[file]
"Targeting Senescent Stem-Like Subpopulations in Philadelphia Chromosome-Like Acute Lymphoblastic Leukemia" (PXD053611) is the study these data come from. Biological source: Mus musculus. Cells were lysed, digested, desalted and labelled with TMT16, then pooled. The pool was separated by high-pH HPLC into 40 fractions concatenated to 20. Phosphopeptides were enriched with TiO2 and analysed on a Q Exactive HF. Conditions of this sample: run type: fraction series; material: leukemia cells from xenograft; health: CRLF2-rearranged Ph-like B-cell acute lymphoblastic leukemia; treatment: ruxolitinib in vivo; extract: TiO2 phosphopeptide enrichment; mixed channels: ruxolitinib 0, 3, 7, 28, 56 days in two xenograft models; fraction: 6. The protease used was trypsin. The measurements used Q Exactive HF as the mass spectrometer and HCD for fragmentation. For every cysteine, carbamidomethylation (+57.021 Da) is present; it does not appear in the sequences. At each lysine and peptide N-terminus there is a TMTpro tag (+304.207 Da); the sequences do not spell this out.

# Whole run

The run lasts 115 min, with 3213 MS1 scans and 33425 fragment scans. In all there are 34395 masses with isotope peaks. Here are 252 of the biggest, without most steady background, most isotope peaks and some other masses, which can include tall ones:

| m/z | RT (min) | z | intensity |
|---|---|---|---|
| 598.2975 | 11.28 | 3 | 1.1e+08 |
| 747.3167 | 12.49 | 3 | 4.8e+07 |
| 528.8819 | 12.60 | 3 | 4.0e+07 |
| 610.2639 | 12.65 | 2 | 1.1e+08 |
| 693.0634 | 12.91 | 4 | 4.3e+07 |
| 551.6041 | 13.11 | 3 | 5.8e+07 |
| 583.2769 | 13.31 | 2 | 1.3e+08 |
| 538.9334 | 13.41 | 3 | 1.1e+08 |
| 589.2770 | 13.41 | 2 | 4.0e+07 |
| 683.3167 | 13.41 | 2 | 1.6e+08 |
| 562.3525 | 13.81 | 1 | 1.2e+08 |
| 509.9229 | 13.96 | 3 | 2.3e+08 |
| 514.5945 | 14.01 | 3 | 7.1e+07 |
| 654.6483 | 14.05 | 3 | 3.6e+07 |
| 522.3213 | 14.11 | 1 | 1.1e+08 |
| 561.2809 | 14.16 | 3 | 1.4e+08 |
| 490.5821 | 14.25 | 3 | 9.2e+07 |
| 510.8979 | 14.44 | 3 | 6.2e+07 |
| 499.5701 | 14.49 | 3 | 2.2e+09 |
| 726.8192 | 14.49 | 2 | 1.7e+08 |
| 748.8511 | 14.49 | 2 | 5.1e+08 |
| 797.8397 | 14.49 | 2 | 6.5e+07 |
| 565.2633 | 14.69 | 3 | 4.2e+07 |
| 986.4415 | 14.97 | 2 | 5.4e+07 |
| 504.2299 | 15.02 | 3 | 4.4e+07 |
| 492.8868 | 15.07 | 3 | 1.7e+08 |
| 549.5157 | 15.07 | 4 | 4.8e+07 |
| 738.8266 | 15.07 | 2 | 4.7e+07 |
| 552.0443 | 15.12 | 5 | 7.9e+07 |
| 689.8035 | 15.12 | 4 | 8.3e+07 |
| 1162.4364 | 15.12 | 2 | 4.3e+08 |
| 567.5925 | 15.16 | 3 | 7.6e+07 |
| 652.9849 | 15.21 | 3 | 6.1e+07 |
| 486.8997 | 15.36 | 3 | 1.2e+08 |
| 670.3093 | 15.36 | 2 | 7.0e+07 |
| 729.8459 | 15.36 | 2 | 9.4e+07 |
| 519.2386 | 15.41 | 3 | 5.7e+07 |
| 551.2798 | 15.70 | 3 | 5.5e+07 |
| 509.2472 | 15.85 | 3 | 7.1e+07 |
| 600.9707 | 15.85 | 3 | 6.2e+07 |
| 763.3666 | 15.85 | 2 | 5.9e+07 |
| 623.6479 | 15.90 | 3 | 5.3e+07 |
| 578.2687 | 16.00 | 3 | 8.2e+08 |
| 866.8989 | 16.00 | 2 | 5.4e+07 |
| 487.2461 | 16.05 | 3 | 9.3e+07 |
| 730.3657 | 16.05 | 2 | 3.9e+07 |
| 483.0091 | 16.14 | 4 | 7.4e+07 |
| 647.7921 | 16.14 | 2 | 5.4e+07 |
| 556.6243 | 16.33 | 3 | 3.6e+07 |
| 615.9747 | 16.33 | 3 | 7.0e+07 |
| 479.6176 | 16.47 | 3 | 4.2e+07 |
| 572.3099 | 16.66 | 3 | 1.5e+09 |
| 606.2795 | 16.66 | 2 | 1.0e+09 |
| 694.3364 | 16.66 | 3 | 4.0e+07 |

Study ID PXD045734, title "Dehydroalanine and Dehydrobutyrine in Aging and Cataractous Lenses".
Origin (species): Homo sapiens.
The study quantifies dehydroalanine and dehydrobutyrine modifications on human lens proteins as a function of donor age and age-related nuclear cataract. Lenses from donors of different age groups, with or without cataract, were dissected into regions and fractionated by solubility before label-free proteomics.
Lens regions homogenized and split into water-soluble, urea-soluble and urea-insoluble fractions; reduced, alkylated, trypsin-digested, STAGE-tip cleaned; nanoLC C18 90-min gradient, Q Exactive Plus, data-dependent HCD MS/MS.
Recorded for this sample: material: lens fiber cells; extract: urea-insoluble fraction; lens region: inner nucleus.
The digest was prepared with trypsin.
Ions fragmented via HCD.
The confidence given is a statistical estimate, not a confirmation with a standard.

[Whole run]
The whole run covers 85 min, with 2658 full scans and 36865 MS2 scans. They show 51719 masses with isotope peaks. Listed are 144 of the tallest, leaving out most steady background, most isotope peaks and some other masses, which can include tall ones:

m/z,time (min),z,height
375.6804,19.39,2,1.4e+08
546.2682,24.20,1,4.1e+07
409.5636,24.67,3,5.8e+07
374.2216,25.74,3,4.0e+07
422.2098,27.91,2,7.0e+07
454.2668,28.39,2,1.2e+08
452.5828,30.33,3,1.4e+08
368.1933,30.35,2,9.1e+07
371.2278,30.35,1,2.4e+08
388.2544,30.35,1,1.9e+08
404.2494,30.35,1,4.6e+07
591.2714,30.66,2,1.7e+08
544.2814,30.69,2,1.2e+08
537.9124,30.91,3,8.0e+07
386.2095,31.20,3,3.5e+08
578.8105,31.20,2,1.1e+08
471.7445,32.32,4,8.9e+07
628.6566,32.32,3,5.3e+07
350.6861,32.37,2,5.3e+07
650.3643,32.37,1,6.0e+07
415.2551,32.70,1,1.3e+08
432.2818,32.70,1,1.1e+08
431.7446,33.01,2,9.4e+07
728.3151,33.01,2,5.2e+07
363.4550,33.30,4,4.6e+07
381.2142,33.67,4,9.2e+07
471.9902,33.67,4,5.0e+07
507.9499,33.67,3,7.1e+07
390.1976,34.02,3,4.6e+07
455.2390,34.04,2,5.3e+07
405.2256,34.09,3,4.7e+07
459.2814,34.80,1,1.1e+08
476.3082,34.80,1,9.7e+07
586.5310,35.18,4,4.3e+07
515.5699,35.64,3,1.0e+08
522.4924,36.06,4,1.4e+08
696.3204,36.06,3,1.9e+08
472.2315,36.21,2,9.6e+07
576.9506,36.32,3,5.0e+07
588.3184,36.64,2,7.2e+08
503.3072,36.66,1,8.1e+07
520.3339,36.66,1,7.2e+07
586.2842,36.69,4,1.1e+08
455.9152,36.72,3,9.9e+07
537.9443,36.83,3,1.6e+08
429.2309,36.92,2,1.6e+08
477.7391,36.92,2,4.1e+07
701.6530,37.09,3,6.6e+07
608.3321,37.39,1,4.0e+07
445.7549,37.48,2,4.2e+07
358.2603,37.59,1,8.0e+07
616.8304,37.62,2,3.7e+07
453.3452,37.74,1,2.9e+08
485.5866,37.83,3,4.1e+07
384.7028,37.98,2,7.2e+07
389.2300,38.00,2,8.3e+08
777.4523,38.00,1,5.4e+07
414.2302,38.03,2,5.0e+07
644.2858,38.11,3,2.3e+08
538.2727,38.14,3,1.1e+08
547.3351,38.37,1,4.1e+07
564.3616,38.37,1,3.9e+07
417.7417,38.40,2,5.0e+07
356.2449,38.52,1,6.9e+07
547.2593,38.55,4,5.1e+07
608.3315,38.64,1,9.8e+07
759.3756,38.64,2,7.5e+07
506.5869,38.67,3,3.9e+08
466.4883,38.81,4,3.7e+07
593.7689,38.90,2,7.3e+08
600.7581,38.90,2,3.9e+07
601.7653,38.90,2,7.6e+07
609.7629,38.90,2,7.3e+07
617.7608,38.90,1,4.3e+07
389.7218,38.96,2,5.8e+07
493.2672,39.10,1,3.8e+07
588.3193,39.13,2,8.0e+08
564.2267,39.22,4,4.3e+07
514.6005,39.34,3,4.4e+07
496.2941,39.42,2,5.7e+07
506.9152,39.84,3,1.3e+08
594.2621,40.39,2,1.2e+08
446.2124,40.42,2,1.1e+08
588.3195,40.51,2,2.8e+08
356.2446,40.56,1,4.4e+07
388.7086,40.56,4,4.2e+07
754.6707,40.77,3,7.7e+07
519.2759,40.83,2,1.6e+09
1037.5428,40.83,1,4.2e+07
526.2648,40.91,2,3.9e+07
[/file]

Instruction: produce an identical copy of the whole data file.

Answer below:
"Targeting Senescent Stem-Like Subpopulations in Philadelphia Chromosome-Like Acute Lymphoblastic Leukemia" (PXD053611) is the study these data come from. Biological source: Mus musculus. Cells were lysed, digested, desalted and labelled with TMT16, then pooled. The pool was separated by high-pH HPLC into 40 fractions concatenated to 20. Phosphopeptides were enriched with TiO2 and analysed on a Q Exactive HF. Conditions of this sample: run type: fraction series; material: leukemia cells from xenograft; health: CRLF2-rearranged Ph-like B-cell acute lymphoblastic leukemia; treatment: ruxolitinib in vivo; extract: TiO2 phosphopeptide enrichment; mixed channels: ruxolitinib 0, 3, 7, 28, 56 days in two xenograft models; fraction: 6. The protease used was trypsin. The measurements used Q Exactive HF as the mass spectrometer and HCD for fragmentation. For every cysteine, carbamidomethylation (+57.021 Da) is present; it does not appear in the sequences. At each lysine and peptide N-terminus there is a TMTpro tag (+304.207 Da); the sequences do not spell this out.

# Whole run

The run lasts 115 min, with 3213 MS1 scans and 33425 fragment scans. In all there are 34395 masses with isotope peaks. Here are 252 of the biggest, without most steady background, most isotope peaks and some other masses, which can include tall ones:

| m/z | RT (min) | z | intensity |
|---|---|---|---|
| 598.2975 | 11.28 | 3 | 1.1e+08 |
| 747.3167 | 12.49 | 3 | 4.8e+07 |
| 528.8819 | 12.60 | 3 | 4.0e+07 |
| 610.2639 | 12.65 | 2 | 1.1e+08 |
| 693.0634 | 12.91 | 4 | 4.3e+07 |
| 551.6041 | 13.11 | 3 | 5.8e+07 |
| 583.2769 | 13.31 | 2 | 1.3e+08 |
| 538.9334 | 13.41 | 3 | 1.1e+08 |
| 589.2770 | 13.41 | 2 | 4.0e+07 |
| 683.3167 | 13.41 | 2 | 1.6e+08 |
| 562.3525 | 13.81 | 1 | 1.2e+08 |
| 509.9229 | 13.96 | 3 | 2.3e+08 |
| 514.5945 | 14.01 | 3 | 7.1e+07 |
| 654.6483 | 14.05 | 3 | 3.6e+07 |
| 522.3213 | 14.11 | 1 | 1.1e+08 |
| 561.2809 | 14.16 | 3 | 1.4e+08 |
| 490.5821 | 14.25 | 3 | 9.2e+07 |
| 510.8979 | 14.44 | 3 | 6.2e+07 |
| 499.5701 | 14.49 | 3 | 2.2e+09 |
| 726.8192 | 14.49 | 2 | 1.7e+08 |
| 748.8511 | 14.49 | 2 | 5.1e+08 |
| 797.8397 | 14.49 | 2 | 6.5e+07 |
| 565.2633 | 14.69 | 3 | 4.2e+07 |
| 986.4415 | 14.97 | 2 | 5.4e+07 |
| 504.2299 | 15.02 | 3 | 4.4e+07 |
| 492.8868 | 15.07 | 3 | 1.7e+08 |
| 549.5157 | 15.07 | 4 | 4.8e+07 |
| 738.8266 | 15.07 | 2 | 4.7e+07 |
| 552.0443 | 15.12 | 5 | 7.9e+07 |
| 689.8035 | 15.12 | 4 | 8.3e+07 |
| 1162.4364 | 15.12 | 2 | 4.3e+08 |
| 567.5925 | 15.16 | 3 | 7.6e+07 |
| 652.9849 | 15.21 | 3 | 6.1e+07 |
| 486.8997 | 15.36 | 3 | 1.2e+08 |
| 670.3093 | 15.36 | 2 | 7.0e+07 |
| 729.8459 | 15.36 | 2 | 9.4e+07 |
| 519.2386 | 15.41 | 3 | 5.7e+07 |
| 551.2798 | 15.70 | 3 | 5.5e+07 |
| 509.2472 | 15.85 | 3 | 7.1e+07 |
| 600.9707 | 15.85 | 3 | 6.2e+07 |
| 763.3666 | 15.85 | 2 | 5.9e+07 |
| 623.6479 | 15.90 | 3 | 5.3e+07 |
| 578.2687 | 16.00 | 3 | 8.2e+08 |
| 866.8989 | 16.00 | 2 | 5.4e+07 |
| 487.2461 | 16.05 | 3 | 9.3e+07 |
| 730.3657 | 16.05 | 2 | 3.9e+07 |
| 483.0091 | 16.14 | 4 | 7.4e+07 |
| 647.7921 | 16.14 | 2 | 5.4e+07 |
| 556.6243 | 16.33 | 3 | 3.6e+07 |
| 615.9747 | 16.33 | 3 | 7.0e+07 |
| 479.6176 | 16.47 | 3 | 4.2e+07 |
| 572.3099 | 16.66 | 3 | 1.5e+09 |
| 606.2795 | 16.66 | 2 | 1.0e+09 |
| 694.3364 | 16.66 | 3 | 4.0e+07 |

Study ID PXD045734, title "Dehydroalanine and Dehydrobutyrine in Aging and Cataractous Lenses".
Origin (species): Homo sapiens.
The study quantifies dehydroalanine and dehydrobutyrine modifications on human lens proteins as a function of donor age and age-related nuclear cataract. Lenses from donors of different age groups, with or without cataract, were dissected into regions and fractionated by solubility before label-free proteomics.
Lens regions homogenized and split into water-soluble, urea-soluble and urea-insoluble fractions; reduced, alkylated, trypsin-digested, STAGE-tip cleaned; nanoLC C18 90-min gradient, Q Exactive Plus, data-dependent HCD MS/MS.
Recorded for this sample: material: lens fiber cells; extract: urea-insoluble fraction; lens region: inner nucleus.
The digest was prepared with trypsin.
Ions fragmented via HCD.
The confidence given is a statistical estimate, not a confirmation with a standard.

[Whole run]
The whole run covers 85 min, with 2658 full scans and 36865 MS2 scans. They show 51719 masses with isotope peaks. Listed are 144 of the tallest, leaving out most steady background, most isotope peaks and some other masses, which can include tall ones:

m/z,time (min),z,height
375.6804,19.39,2,1.4e+08
546.2682,24.20,1,4.1e+07
409.5636,24.67,3,5.8e+07
374.2216,25.74,3,4.0e+07
422.2098,27.91,2,7.0e+07
454.2668,28.39,2,1.2e+08
452.5828,30.33,3,1.4e+08
368.1933,30.35,2,9.1e+07
371.2278,30.35,1,2.4e+08
388.2544,30.35,1,1.9e+08
404.2494,30.35,1,4.6e+07
591.2714,30.66,2,1.7e+08
544.2814,30.69,2,1.2e+08
537.9124,30.91,3,8.0e+07
386.2095,31.20,3,3.5e+08
578.8105,31.20,2,1.1e+08
471.7445,32.32,4,8.9e+07
628.6566,32.32,3,5.3e+07
350.6861,32.37,2,5.3e+07
650.3643,32.37,1,6.0e+07
415.2551,32.70,1,1.3e+08
432.2818,32.70,1,1.1e+08
431.7446,33.01,2,9.4e+07
728.3151,33.01,2,5.2e+07
363.4550,33.30,4,4.6e+07
381.2142,33.67,4,9.2e+07
471.9902,33.67,4,5.0e+07
507.9499,33.67,3,7.1e+07
390.1976,34.02,3,4.6e+07
455.2390,34.04,2,5.3e+07
405.2256,34.09,3,4.7e+07
459.2814,34.80,1,1.1e+08
476.3082,34.80,1,9.7e+07
586.5310,35.18,4,4.3e+07
515.5699,35.64,3,1.0e+08
522.4924,36.06,4,1.4e+08
696.3204,36.06,3,1.9e+08
472.2315,36.21,2,9.6e+07
576.9506,36.32,3,5.0e+07
588.3184,36.64,2,7.2e+08
503.3072,36.66,1,8.1e+07
520.3339,36.66,1,7.2e+07
586.2842,36.69,4,1.1e+08
455.9152,36.72,3,9.9e+07
537.9443,36.83,3,1.6e+08
429.2309,36.92,2,1.6e+08
477.7391,36.92,2,4.1e+07
701.6530,37.09,3,6.6e+07
608.3321,37.39,1,4.0e+07
445.7549,37.48,2,4.2e+07
358.2603,37.59,1,8.0e+07
616.8304,37.62,2,3.7e+07
453.3452,37.74,1,2.9e+08
485.5866,37.83,3,4.1e+07
384.7028,37.98,2,7.2e+07
389.2300,38.00,2,8.3e+08
777.4523,38.00,1,5.4e+07
414.2302,38.03,2,5.0e+07
644.2858,38.11,3,2.3e+08
538.2727,38.14,3,1.1e+08
547.3351,38.37,1,4.1e+07
564.3616,38.37,1,3.9e+07
417.7417,38.40,2,5.0e+07
356.2449,38.52,1,6.9e+07
547.2593,38.55,4,5.1e+07
608.3315,38.64,1,9.8e+07
759.3756,38.64,2,7.5e+07
506.5869,38.67,3,3.9e+08
466.4883,38.81,4,3.7e+07
593.7689,38.90,2,7.3e+08
600.7581,38.90,2,3.9e+07
601.7653,38.90,2,7.6e+07
609.7629,38.90,2,7.3e+07
617.7608,38.90,1,4.3e+07
389.7218,38.96,2,5.8e+07
493.2672,39.10,1,3.8e+07
588.3193,39.13,2,8.0e+08
564.2267,39.22,4,4.3e+07
514.6005,39.34,3,4.4e+07
496.2941,39.42,2,5.7e+07
506.9152,39.84,3,1.3e+08
594.2621,40.39,2,1.2e+08
446.2124,40.42,2,1.1e+08
588.3195,40.51,2,2.8e+08
356.2446,40.56,1,4.4e+07
388.7086,40.56,4,4.2e+07
754.6707,40.77,3,7.7e+07
519.2759,40.83,2,1.6e+09
1037.5428,40.83,1,4.2e+07
526.2648,40.91,2,3.9e+07